Gastrointestinal disorders in Parkinson’s disease and other Lewy body diseases

Parkinson’s disease (PD) is pathologically characterized by the abnormal accumulation of α-synuclein fibrils (Lewy bodies) in the substantia nigra and other brain regions, although the role of Lewy bodies remains elusive.

Constipation usually precedes the motor symptoms in PD, which is in accordance with the notion that α-synuclein fibrils start from the intestinal neural plexus and ascend to the brain in at least half of PD patients. The gut microbiota is likely to be involved in intestinal and brain pathologies. Analyses of the gut microbiota in PD, rapid-eye-movement sleep behavior disorder, and dementia with Lewy bodies suggest three pathological pathways. First, Akkermansia, which is increased in PD, degrades the intestinal mucus layer and increases intestinal permeability, which triggers inflammation and oxidative stress in the intestinal neural plexus. Second, decreased short-chain fatty acids (SCFAs)-producing bacteria in PD reduce the number of regulatory T cells. Third, SCFAs also aggravate microglial activation with an unelucidated pathway. In addition, in dementia with Lewy bodies (DLB), which is another form of α-synucleinopathies, increased genera, Ruminococcus torques and Collinsella, may mitigate neuroinflammation in the substantia nigra by increasing secondary bile acids. Interventions for the gut microbiota and their metabolites may potentially delay or mitigate the development and progression of PD and other Lewy body diseases.




Gastrointestinal disorders in Parkinson’s disease and other Lewy body disease

Journal Article 
Estimated Reading Time: 40 Minutes



Credit and Certificate Claiming



Target Audience

This activity is designed to meet the educational needs of:

  • Physicians
  • Physician Assistants

Learning Objectives

At the end of this activity, learners will be able to:   

  1. Gain the most up-to-date scientific knowledge on the involvement of the gut–brain axis in the development and progression of PD from the gut microbiota perspective. 
  2. Integrate acquired knowledge into diagnostic and therapeutic modalities of their practice.  
  3. Determine the best strategies for diagnosing and treating patients to optimize patient outcomes.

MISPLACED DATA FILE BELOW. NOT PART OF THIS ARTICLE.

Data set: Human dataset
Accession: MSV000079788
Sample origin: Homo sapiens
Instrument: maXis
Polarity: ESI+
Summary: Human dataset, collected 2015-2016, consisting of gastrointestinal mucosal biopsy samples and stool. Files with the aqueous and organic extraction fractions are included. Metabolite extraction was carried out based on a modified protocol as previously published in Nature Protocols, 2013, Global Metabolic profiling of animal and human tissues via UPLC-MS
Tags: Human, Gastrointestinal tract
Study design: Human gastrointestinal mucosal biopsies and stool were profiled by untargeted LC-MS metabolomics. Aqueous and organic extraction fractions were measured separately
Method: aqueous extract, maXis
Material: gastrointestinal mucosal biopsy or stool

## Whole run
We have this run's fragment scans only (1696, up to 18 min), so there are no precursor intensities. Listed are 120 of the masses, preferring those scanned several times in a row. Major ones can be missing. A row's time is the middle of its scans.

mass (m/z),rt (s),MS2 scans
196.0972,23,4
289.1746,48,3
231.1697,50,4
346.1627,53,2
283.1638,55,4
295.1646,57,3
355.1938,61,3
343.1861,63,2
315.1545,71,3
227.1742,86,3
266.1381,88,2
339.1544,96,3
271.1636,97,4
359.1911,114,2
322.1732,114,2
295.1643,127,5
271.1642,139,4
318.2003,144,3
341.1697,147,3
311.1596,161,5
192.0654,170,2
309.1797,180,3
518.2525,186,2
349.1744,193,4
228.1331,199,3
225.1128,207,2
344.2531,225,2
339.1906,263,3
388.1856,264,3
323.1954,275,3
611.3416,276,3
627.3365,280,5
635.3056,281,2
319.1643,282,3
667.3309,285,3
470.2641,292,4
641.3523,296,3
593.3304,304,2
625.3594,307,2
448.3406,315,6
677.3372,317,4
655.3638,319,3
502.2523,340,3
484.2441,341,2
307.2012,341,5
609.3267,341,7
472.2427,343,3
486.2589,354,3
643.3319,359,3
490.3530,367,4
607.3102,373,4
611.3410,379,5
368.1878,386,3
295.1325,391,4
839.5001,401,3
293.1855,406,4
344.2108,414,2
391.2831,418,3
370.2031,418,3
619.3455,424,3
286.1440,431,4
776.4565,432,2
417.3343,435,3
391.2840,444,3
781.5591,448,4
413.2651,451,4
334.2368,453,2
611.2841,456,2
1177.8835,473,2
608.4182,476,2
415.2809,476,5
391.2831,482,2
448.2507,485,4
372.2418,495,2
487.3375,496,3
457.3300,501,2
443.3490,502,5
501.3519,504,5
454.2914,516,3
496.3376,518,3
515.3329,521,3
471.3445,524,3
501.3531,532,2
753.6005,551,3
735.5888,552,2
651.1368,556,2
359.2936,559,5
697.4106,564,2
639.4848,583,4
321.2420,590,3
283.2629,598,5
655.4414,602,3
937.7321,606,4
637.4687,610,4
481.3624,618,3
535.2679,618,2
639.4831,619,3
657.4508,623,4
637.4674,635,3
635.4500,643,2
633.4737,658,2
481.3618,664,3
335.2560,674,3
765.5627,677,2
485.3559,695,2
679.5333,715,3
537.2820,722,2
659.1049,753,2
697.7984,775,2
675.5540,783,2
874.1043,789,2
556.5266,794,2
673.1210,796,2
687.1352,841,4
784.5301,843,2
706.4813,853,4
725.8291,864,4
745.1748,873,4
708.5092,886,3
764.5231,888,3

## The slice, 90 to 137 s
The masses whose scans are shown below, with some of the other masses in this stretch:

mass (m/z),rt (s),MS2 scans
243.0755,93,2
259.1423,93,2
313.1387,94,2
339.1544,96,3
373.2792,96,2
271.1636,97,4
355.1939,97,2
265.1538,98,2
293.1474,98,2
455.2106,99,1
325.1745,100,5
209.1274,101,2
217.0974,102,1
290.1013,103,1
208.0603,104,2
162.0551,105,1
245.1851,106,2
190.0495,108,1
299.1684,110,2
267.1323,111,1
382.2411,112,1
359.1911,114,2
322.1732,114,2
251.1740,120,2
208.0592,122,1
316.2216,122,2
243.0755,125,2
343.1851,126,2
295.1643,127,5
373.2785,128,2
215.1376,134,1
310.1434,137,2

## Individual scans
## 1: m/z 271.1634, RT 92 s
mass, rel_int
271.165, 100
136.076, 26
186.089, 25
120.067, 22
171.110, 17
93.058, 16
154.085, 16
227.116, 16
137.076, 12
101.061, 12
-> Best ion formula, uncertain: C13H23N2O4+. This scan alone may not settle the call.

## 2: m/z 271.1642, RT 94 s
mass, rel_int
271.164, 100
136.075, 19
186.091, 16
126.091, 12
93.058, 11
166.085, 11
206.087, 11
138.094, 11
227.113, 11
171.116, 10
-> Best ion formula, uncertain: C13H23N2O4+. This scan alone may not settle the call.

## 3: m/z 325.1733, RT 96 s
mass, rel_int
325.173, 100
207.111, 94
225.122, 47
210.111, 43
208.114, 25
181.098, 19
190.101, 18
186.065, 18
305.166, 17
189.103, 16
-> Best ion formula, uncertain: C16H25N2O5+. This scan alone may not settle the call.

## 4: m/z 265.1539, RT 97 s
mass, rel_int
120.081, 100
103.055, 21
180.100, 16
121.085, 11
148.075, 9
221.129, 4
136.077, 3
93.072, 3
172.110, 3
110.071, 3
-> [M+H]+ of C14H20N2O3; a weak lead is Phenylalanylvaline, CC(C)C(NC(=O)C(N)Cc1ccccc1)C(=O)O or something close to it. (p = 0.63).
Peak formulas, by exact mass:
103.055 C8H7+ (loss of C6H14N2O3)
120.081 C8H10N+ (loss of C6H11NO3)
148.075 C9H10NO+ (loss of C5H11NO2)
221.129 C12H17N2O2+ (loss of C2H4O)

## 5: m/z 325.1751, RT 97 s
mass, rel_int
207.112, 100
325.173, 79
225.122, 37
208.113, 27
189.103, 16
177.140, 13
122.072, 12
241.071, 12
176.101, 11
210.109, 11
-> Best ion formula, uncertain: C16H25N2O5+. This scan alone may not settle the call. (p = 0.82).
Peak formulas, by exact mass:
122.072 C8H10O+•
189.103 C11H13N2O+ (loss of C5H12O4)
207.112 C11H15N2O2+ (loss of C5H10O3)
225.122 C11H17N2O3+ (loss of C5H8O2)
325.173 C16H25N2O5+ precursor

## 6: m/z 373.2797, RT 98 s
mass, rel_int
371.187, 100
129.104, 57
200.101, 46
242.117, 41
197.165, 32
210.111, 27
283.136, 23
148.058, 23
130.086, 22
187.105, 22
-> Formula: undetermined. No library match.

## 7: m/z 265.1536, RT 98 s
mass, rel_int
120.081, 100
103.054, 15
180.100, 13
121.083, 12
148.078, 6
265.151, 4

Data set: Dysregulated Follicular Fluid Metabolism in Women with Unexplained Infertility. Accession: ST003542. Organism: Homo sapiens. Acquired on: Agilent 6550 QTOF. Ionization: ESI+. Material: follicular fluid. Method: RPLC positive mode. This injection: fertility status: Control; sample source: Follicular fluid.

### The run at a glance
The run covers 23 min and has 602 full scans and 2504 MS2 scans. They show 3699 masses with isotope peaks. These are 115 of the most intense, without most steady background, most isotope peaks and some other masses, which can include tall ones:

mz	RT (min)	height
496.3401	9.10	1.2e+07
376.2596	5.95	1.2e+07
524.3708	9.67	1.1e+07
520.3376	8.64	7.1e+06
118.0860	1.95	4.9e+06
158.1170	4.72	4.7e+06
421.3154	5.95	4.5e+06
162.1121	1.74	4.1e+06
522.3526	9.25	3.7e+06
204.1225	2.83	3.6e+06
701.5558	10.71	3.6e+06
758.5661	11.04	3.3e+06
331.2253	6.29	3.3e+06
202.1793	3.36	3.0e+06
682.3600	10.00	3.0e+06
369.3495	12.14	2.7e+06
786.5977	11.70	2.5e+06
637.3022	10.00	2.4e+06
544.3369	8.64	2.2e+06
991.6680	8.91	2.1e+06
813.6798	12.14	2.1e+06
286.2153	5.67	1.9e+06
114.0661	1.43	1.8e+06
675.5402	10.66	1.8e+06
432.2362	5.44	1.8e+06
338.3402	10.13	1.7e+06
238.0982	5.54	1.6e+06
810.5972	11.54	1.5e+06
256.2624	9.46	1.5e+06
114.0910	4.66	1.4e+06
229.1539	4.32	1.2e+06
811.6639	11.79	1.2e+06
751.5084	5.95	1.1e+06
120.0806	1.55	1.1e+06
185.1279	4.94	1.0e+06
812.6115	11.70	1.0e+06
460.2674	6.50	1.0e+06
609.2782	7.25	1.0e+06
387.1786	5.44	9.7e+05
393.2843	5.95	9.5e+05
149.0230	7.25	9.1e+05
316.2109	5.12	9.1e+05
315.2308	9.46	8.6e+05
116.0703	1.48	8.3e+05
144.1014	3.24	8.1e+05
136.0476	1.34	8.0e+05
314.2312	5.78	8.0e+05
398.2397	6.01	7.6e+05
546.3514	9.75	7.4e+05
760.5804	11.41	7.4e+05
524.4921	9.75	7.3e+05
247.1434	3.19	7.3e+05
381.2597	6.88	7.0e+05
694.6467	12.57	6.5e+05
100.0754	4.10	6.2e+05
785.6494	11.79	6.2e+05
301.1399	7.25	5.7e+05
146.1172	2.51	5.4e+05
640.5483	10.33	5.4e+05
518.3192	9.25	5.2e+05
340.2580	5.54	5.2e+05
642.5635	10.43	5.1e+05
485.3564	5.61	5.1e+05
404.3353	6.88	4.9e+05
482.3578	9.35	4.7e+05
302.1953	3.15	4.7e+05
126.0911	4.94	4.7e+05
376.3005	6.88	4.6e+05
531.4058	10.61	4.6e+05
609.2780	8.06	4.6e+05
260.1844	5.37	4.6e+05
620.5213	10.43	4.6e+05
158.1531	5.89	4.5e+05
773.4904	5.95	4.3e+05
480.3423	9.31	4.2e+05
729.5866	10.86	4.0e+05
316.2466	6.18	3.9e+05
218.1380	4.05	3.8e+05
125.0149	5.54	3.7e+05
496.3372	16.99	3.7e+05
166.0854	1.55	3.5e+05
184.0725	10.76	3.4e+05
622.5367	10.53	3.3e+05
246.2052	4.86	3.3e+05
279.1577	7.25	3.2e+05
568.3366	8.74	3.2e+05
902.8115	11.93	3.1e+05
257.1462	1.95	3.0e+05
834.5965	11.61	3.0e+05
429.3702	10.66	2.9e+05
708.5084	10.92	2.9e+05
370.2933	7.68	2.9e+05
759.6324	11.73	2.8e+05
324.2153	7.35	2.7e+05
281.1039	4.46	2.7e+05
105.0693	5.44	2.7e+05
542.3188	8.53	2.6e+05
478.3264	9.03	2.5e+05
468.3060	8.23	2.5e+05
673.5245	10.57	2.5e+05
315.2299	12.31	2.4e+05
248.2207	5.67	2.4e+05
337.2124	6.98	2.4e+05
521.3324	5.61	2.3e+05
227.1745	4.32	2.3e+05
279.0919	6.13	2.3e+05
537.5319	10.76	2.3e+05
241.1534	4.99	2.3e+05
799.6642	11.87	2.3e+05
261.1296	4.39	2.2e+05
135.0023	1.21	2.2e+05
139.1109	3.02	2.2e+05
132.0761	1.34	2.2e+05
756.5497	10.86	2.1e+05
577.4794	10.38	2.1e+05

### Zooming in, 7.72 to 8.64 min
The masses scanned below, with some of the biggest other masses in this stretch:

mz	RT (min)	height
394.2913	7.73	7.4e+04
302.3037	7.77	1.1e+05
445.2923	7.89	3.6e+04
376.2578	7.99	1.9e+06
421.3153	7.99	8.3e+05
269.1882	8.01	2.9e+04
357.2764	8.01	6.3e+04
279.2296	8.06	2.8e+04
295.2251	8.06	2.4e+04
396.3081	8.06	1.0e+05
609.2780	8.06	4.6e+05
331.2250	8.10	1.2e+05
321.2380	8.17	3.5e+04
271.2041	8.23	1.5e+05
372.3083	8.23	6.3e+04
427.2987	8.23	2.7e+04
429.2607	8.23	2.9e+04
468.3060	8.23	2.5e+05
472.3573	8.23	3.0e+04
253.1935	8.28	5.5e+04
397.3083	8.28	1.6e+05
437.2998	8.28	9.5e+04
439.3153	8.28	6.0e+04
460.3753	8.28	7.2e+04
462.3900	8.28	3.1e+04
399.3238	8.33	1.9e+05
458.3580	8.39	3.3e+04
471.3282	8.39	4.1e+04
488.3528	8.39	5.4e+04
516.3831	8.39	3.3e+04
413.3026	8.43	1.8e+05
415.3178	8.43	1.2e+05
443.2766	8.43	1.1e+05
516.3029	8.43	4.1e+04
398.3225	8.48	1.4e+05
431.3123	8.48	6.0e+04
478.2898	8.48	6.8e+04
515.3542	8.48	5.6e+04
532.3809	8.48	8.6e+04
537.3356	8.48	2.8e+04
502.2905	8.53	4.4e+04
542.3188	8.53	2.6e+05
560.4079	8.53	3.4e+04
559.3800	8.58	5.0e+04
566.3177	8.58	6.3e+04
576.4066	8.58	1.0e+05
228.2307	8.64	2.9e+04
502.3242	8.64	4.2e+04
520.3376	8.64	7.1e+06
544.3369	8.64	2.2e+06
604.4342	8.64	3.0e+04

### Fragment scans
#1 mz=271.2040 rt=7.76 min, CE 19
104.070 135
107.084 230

4. Implement skills and strategies for better patient communication.  


Course summary
Available credit: 
  • 0.75 AAPA Category I CME
  • 0.75 AMA PRA Category 1 Credit
  • 0.75 Participation
Course opens: 
Course expires: 

Parkinson’s Foundation adheres to the ACCME’s Standards for Integrity and Independence in Accredited Continuing Education. Any individuals in a position to control the content of a CE activity, including faculty, planners, reviewers, or others are required to disclose all relevant financial relationships with ineligible entities (commercial interests). All relevant conflicts of interest have been mitigated prior to the commencement of the activity.

  • All authors of this article have no relevant financial relationships to disclosure. For more details, visit the journal on NPJ here.
Activity Director:
  • Svetlana Cvejic, Ph.D., has no relevant financial relationships to disclosure. 

In support of improving patient care, Parkinson's Foundation is jointly accredited by the Accreditation Council for Continuing Medical Education (ACCME), the Accreditation Council for Pharmacy Education (ACPE), and the American Nurses Credentialing Center (ANCC), to provide continuing education for the healthcare team.


Parkinson’s Foundation designates this journal activity for a maximum of 0.75 AMA PRA Category 1 Credit(s)™. Physicians should claim only the credit commensurate with the extent of their participation in the activity. 

Physician Assistants 

Parkinson’s Foundation has been authorized by the American Academy of PAs (AAPA) to award AAPA Category 1 CME credit for activities planned in accordance with AAPA CME Criteria. This activity is designated for 0.75 AAPA Category 1 CME credits. PAs should only claim credit commensurate with the extent.   

Available Credit

  • 0.75 AAPA Category I CME
  • 0.75 AMA PRA Category 1 Credit
  • 0.75 Participation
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